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How do firms respond to reduced labor costs? Evidence from the 2007 Swedish payroll tax reform

Author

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  • Daunfeldt, Sven-Olov

    (Institute of Retail Economics (Handelns Forskningsinstitut))

  • Gidehag, Anton

    (Institute of Retail Economics (Handelns Forskningsinstitut))

  • Rudholm, Niklas

    (Institute of Retail Economics (Handelns Forskningsinstitut))

Abstract

One way for policymakers to reduce labor costs and stimulate the recruitment of marginalized groups of labor in a highly unionized economy is to lower payroll taxes. However, the efficiency of this policy instrument has been questioned, and previous evaluations have mostly found small employment effects for such reforms. We investigate the effects of a payroll tax cut in Sweden that decreased firms’ labor costs in relation to the number of young employees that they had employed when the reform was implemented in 2007. We find that most firms received small labor cost savings as a result of the reform, but those that received larger cost savings increased their number of employees significantly more than firms that received no, or minor, labor cost savings. Our findings also suggest that the payroll tax cut increased the total wages paid to incumbent workers, but the wage effect was too small to offset the positive extensive-margin employment effect of the reform. In total, we find that the Swedish payroll tax reform created 18,100 jobs over the period 2006-2008; most of these jobs were within the targeted group of young employees.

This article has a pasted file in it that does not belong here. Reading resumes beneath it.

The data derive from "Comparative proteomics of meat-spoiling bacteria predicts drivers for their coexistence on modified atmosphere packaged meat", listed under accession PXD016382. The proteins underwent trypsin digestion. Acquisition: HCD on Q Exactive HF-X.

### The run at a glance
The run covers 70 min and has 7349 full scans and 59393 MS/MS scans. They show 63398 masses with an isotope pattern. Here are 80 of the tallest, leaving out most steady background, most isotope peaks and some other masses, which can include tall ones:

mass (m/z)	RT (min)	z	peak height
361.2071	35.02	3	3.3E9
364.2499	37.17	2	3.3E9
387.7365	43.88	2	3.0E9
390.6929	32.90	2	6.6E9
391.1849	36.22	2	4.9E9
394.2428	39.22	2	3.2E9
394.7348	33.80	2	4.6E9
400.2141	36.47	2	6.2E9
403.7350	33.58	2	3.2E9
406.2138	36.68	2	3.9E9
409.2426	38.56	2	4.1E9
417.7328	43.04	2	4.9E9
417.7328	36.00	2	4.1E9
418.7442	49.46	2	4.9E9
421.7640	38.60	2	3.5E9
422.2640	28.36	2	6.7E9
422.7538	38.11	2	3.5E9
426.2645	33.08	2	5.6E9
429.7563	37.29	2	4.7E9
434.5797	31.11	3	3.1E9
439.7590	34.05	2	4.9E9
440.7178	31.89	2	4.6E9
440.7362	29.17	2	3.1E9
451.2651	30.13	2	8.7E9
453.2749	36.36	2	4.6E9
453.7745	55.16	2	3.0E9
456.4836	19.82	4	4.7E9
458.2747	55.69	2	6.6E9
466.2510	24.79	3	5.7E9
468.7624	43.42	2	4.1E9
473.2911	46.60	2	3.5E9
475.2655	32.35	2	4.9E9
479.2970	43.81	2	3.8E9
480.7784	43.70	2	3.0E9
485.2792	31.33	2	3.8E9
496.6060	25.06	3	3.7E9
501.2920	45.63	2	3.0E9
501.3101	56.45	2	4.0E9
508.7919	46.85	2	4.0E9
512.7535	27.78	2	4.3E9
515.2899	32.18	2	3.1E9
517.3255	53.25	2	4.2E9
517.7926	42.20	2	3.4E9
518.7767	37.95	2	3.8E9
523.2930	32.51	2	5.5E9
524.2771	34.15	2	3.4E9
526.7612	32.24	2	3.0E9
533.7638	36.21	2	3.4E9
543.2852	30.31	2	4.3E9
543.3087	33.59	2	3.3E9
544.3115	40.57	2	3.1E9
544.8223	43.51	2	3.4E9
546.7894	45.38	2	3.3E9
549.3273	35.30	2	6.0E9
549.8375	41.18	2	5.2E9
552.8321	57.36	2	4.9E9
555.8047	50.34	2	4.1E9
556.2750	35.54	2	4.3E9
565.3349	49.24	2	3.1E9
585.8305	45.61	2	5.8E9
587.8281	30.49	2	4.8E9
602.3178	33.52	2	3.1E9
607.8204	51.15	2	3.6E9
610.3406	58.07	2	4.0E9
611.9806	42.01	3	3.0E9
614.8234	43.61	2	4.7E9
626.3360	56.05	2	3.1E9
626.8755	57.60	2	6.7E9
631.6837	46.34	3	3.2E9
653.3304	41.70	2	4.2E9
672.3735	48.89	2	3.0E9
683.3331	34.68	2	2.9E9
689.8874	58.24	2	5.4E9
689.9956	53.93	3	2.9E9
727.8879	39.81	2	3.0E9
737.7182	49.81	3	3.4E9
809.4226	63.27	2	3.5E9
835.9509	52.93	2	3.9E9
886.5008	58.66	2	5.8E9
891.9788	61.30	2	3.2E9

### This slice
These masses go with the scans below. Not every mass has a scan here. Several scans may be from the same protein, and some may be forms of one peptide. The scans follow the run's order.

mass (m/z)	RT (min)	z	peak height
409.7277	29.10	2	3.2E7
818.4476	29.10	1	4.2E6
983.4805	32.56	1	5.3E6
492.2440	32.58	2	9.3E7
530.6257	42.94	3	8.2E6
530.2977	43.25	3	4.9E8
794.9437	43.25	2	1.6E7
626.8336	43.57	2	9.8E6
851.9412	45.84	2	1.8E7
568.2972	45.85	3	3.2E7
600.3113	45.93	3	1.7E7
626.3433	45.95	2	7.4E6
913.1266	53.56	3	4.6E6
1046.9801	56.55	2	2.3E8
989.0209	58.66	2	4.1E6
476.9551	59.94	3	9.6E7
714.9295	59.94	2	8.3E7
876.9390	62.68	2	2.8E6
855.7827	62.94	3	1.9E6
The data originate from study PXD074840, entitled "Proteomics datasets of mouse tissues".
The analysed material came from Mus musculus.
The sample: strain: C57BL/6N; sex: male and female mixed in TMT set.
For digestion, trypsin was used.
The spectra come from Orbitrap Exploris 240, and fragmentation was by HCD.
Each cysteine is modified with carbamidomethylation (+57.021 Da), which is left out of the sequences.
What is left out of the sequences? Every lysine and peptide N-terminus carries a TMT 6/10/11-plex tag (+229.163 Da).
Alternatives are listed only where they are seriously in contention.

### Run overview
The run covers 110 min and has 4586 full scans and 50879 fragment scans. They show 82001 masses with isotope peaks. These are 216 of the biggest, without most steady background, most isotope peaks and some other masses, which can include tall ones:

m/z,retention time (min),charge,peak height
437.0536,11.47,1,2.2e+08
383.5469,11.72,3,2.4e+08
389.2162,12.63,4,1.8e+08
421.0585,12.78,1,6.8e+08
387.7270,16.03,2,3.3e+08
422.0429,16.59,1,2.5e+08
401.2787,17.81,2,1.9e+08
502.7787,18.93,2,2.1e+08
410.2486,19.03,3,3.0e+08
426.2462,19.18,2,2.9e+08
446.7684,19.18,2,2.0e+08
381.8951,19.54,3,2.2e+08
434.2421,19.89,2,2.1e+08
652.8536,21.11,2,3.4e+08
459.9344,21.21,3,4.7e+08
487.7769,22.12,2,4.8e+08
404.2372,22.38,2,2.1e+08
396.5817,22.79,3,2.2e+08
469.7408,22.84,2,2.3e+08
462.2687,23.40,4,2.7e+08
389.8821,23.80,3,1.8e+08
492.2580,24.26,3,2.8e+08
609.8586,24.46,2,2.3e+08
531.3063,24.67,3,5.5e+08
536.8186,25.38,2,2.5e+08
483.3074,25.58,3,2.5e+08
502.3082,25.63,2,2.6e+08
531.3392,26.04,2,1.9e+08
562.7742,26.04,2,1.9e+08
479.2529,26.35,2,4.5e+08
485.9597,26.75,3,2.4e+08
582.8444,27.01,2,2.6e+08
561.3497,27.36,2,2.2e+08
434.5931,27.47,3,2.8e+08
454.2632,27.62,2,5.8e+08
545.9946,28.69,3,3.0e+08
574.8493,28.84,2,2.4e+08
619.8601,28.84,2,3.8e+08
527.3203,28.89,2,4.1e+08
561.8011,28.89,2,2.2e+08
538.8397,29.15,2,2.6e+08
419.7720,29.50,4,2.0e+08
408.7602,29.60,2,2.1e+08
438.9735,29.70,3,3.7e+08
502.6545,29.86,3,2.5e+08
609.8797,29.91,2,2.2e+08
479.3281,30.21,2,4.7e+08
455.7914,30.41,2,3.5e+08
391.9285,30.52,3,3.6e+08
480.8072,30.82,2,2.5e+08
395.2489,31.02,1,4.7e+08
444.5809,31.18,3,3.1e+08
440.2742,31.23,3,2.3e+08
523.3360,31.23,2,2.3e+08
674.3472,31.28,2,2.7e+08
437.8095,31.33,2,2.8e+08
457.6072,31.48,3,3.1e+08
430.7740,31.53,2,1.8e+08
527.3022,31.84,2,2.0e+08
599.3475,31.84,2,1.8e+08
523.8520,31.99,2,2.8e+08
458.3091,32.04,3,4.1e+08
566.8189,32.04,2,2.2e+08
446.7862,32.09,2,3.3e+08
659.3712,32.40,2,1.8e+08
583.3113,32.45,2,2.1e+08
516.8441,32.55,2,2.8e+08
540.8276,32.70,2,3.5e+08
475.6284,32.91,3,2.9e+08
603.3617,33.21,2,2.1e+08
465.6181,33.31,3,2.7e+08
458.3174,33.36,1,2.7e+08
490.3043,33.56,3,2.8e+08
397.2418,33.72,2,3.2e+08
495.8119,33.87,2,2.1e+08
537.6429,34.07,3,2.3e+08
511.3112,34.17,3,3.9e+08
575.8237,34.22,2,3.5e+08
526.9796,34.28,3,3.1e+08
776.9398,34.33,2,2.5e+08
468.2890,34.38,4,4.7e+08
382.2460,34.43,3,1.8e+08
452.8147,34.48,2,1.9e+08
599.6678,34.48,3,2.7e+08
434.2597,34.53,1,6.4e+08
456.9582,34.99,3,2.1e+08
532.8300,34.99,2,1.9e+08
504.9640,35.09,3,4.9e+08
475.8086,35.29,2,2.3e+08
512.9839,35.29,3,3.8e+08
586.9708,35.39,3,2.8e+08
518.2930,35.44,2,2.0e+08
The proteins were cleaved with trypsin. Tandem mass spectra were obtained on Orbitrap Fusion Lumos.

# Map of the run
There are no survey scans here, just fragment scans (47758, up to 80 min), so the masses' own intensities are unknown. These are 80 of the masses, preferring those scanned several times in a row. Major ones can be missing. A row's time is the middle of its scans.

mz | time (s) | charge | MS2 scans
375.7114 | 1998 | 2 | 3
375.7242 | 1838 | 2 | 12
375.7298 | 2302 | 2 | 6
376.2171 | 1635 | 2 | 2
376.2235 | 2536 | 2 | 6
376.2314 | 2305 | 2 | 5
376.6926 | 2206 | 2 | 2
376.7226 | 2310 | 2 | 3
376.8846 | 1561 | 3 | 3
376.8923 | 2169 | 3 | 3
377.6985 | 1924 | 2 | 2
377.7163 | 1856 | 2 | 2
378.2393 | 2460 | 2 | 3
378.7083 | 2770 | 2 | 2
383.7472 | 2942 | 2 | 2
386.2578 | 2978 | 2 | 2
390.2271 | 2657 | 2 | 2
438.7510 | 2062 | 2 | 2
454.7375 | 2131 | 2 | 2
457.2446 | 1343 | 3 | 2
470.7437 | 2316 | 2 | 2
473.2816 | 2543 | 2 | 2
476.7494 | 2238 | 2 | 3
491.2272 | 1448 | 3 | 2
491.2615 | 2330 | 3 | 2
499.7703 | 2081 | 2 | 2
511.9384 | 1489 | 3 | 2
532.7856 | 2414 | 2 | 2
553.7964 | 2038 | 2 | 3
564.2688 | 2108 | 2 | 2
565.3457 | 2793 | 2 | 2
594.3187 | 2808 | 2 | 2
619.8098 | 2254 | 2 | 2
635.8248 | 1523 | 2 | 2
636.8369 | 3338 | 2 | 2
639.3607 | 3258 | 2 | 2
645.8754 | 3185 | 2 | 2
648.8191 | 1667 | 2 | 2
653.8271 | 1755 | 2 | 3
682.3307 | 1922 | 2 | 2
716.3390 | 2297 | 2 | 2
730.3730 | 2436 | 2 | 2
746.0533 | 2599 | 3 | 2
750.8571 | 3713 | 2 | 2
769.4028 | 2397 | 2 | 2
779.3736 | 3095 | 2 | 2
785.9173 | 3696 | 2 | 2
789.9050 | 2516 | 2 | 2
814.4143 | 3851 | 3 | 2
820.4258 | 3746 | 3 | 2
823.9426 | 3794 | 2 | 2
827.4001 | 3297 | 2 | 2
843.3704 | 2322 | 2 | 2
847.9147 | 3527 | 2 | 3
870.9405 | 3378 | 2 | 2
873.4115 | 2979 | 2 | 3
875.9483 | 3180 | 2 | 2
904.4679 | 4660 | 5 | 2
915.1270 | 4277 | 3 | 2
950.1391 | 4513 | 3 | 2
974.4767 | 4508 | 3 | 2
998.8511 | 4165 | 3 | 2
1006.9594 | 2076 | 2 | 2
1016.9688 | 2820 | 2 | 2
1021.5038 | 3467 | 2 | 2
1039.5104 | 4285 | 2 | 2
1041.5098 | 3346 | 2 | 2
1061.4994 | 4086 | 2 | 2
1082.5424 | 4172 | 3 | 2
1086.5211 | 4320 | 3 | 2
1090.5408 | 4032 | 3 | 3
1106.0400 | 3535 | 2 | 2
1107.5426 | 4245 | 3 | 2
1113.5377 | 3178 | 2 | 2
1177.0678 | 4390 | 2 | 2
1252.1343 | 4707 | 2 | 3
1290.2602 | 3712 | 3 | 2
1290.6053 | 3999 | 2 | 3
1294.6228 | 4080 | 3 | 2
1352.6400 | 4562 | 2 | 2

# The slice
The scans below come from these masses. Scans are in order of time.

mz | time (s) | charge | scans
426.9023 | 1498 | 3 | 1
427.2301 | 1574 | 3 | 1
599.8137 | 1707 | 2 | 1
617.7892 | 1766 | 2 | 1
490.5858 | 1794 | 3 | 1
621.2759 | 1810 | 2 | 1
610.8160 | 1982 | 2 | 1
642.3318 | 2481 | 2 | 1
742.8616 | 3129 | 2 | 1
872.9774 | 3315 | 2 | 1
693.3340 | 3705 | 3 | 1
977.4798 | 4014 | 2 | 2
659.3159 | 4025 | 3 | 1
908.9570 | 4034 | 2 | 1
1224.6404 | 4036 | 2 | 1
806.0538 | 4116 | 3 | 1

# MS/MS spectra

Suggested Citation

  • Daunfeldt, Sven-Olov & Gidehag, Anton & Rudholm, Niklas, 2019. "How do firms respond to reduced labor costs? Evidence from the 2007 Swedish payroll tax reform," HFI Working Papers 3, Institute of Retail Economics (Handelns Forskningsinstitut).
  • Handle: RePEc:hhs:hfiwps:0003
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    References listed on IDEAS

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    Cited by:

    1. Sophie Cottet, 2020. "Payroll Tax Reductions for Minimum Wage Workers: Relative Labor Cost or Cash Windfall Effects?," PSE Working Papers halshs-03010943, HAL.
    2. Sophie Cottet, 2024. "Payroll Tax Reductions for Minimum Wage Workers: Relative Labor Cost or Cash Windfall Effects?," CESifo Working Paper Series 11076, CESifo.
    3. Gidehag, Anton, 2019. "Firms’ labor cost savings and recruitment of nonwestern immigrants: The unintended effect of a payroll tax reform," HFI Working Papers 5, Institute of Retail Economics (Handelns Forskningsinstitut).
    4. Sophie Cottet, 2020. "Payroll Tax Reductions for Minimum Wage Workers: Relative Labor Cost or Cash Windfall Effects?," Working Papers halshs-03010943, HAL.
    5. Daunfeldt, Sven-Olov & Gidehag, Anton & Rudholm, Niklas, 2019. "Compulsory staff registers as a way of increasing firms’ wage reporting: A revenue-cost analysis," HFI Working Papers 6, Institute of Retail Economics (Handelns Forskningsinstitut).
    6. Seerar Westerberg, Hans, 2021. "Are payroll tax cuts absorbed by insiders? Evidence from the Swedish retail industry," HFI Working Papers 20, Institute of Retail Economics (Handelns Forskningsinstitut).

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    More about this item

    Keywords

    Payroll tax reform; labor demand; employment; wages;
    All these keywords.

    JEL classification:

    • H25 - Public Economics - - Taxation, Subsidies, and Revenue - - - Business Taxes and Subsidies
    • H32 - Public Economics - - Fiscal Policies and Behavior of Economic Agents - - - Firm
    • J23 - Labor and Demographic Economics - - Demand and Supply of Labor - - - Labor Demand
    • J32 - Labor and Demographic Economics - - Wages, Compensation, and Labor Costs - - - Nonwage Labor Costs and Benefits; Retirement Plans; Private Pensions
    • L20 - Industrial Organization - - Firm Objectives, Organization, and Behavior - - - General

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